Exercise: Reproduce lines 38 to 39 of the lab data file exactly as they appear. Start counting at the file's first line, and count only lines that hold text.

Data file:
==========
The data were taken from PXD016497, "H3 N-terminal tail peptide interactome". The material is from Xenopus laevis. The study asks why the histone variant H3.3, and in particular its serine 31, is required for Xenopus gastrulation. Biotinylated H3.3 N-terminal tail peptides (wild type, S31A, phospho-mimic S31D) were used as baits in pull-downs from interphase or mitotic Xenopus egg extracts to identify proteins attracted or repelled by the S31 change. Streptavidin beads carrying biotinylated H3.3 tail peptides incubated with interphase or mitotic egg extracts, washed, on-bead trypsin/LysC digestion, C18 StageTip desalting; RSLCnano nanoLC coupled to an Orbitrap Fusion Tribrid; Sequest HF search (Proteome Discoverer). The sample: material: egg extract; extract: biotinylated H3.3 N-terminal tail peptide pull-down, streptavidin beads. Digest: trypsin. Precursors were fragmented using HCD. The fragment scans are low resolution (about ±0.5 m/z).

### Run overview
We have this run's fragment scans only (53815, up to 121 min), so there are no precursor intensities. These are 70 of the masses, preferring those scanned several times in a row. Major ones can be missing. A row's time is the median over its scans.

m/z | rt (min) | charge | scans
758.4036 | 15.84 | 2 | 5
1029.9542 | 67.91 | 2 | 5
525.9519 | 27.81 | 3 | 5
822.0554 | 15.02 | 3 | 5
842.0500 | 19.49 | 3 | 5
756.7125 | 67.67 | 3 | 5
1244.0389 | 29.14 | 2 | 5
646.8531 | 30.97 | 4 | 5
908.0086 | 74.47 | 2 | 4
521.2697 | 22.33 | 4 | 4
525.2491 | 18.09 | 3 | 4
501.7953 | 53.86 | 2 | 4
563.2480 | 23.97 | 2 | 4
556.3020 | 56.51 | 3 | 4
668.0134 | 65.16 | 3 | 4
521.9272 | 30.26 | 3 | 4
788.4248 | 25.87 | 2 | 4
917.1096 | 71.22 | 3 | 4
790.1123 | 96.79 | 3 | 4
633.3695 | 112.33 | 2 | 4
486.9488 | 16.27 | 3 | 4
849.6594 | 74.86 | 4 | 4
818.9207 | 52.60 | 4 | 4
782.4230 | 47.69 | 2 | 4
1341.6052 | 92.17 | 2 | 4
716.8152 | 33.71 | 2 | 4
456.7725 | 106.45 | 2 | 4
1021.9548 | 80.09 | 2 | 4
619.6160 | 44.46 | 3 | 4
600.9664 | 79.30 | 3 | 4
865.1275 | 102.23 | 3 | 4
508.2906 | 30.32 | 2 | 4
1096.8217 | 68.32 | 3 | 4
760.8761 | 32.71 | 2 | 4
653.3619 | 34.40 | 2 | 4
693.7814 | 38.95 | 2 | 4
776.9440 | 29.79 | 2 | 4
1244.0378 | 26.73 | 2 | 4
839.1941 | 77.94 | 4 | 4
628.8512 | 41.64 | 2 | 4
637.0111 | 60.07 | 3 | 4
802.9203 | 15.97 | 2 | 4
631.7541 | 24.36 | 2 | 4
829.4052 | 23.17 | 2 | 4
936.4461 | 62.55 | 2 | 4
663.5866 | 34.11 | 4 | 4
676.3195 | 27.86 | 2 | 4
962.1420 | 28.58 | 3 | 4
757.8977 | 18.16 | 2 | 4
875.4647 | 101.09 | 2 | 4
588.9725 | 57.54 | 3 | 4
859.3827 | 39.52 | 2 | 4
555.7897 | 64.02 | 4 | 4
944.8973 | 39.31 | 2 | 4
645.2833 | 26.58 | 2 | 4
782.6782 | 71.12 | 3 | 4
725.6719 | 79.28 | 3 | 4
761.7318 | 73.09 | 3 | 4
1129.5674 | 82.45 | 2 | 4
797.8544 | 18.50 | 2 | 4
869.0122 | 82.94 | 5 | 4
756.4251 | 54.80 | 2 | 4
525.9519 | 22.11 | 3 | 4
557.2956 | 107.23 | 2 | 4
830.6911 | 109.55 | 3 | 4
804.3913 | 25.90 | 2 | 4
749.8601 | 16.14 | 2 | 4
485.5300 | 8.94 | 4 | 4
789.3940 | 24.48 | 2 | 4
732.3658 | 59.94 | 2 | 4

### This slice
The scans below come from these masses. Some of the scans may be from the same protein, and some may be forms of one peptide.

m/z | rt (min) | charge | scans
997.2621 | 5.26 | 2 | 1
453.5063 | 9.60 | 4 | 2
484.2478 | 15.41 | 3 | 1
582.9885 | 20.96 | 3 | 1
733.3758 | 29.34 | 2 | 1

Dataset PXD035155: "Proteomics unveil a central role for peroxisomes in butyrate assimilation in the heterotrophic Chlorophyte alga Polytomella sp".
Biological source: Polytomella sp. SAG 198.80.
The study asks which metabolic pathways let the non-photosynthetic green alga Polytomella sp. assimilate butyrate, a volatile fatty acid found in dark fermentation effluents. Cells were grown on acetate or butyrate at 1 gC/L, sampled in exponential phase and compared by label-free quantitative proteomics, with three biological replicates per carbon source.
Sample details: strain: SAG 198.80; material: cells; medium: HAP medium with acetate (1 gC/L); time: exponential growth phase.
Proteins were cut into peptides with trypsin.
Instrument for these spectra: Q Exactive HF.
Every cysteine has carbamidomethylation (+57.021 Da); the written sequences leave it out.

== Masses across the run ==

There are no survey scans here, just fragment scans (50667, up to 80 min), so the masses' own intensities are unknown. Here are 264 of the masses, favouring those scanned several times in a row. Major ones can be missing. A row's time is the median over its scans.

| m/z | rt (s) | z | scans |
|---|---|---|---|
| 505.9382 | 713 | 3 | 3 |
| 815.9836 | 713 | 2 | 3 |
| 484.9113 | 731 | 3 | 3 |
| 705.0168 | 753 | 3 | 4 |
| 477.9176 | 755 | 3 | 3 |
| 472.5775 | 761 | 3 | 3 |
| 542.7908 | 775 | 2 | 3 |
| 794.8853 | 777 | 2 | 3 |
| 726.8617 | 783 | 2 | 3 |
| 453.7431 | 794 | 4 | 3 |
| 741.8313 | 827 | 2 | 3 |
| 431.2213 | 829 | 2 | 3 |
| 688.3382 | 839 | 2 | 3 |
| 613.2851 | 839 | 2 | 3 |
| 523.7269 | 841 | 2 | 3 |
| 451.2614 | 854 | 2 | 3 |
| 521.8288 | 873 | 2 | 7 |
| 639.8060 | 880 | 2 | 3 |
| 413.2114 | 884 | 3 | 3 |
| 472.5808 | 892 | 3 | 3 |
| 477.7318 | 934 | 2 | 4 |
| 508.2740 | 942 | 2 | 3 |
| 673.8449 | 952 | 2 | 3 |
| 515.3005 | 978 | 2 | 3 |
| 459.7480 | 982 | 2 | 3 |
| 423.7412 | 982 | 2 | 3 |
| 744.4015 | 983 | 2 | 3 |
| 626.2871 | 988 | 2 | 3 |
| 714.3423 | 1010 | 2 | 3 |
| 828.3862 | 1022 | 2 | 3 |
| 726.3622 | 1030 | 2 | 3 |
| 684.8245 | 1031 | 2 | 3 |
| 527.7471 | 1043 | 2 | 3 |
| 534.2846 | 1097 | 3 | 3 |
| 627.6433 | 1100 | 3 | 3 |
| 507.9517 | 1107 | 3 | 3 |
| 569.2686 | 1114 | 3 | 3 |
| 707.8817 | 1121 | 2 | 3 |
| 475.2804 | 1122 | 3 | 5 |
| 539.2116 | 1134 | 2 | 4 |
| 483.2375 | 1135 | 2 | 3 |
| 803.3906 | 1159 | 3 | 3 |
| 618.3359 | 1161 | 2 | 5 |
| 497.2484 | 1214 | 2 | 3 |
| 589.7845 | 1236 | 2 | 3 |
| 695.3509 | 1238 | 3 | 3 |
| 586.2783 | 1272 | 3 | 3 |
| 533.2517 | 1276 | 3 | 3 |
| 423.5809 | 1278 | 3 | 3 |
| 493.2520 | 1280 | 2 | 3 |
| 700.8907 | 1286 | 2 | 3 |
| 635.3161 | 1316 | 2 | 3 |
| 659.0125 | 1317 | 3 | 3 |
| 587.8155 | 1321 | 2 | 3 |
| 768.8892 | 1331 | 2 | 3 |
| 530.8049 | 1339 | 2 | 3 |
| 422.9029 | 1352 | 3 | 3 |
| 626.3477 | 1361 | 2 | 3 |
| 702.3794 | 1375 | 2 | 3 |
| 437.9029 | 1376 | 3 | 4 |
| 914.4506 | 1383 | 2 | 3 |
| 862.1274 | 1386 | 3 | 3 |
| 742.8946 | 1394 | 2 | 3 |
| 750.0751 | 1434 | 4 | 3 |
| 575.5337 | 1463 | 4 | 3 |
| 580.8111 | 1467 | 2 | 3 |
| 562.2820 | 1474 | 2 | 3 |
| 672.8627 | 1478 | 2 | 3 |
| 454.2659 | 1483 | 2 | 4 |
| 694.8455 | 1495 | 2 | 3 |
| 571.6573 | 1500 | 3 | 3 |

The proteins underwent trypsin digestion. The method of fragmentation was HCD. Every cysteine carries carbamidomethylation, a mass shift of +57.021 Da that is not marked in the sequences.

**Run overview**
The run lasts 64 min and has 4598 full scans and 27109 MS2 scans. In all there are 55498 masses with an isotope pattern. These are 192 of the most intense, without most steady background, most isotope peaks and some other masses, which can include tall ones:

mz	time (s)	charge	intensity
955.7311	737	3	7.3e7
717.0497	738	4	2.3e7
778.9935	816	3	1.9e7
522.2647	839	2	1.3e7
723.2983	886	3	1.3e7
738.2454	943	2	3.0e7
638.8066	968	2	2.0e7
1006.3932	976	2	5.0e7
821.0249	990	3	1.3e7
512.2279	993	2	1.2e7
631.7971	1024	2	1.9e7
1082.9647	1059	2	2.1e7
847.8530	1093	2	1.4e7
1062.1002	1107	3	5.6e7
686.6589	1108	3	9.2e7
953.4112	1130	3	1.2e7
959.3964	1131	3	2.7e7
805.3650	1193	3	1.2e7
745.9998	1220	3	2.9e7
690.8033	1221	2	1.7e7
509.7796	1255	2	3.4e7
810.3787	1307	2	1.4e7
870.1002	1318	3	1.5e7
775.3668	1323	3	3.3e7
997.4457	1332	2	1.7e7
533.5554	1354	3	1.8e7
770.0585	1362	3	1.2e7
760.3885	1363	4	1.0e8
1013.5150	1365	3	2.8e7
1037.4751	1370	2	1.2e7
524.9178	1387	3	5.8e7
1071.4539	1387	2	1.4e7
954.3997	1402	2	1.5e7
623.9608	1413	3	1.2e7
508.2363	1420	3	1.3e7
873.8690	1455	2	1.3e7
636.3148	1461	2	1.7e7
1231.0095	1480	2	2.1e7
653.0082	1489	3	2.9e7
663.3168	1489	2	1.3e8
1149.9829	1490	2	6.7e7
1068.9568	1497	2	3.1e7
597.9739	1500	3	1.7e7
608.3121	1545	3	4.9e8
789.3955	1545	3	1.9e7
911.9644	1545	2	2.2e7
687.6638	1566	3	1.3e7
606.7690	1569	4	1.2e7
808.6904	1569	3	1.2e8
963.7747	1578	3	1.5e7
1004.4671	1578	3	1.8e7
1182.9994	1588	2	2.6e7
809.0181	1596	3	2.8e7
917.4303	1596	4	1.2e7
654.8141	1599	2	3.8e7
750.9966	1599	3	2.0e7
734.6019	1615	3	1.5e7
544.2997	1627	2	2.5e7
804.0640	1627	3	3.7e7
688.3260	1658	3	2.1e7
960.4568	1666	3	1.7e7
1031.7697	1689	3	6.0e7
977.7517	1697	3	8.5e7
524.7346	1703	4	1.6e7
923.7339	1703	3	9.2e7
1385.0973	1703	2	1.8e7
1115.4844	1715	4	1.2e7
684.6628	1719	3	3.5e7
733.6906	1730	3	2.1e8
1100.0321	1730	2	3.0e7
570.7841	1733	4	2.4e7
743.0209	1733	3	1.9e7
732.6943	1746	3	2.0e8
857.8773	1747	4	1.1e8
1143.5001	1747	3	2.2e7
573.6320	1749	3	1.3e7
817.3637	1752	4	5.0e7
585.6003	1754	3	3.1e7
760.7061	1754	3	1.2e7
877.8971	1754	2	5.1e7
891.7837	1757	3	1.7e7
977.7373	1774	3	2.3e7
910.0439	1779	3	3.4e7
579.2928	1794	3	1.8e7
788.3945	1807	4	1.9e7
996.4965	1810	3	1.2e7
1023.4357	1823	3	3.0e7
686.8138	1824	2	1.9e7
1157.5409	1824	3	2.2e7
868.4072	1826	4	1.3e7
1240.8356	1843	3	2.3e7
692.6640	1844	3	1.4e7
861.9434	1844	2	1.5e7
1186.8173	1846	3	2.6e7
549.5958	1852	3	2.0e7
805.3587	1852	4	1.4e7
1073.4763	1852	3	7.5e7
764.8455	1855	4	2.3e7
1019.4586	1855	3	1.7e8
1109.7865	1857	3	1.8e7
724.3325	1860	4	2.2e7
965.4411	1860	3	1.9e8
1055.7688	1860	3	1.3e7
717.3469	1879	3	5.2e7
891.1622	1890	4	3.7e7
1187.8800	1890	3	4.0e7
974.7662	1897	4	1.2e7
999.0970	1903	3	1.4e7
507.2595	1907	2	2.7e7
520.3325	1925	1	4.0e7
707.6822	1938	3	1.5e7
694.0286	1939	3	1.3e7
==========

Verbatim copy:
760.8761 | 32.71 | 2 | 4
653.3619 | 34.40 | 2 | 4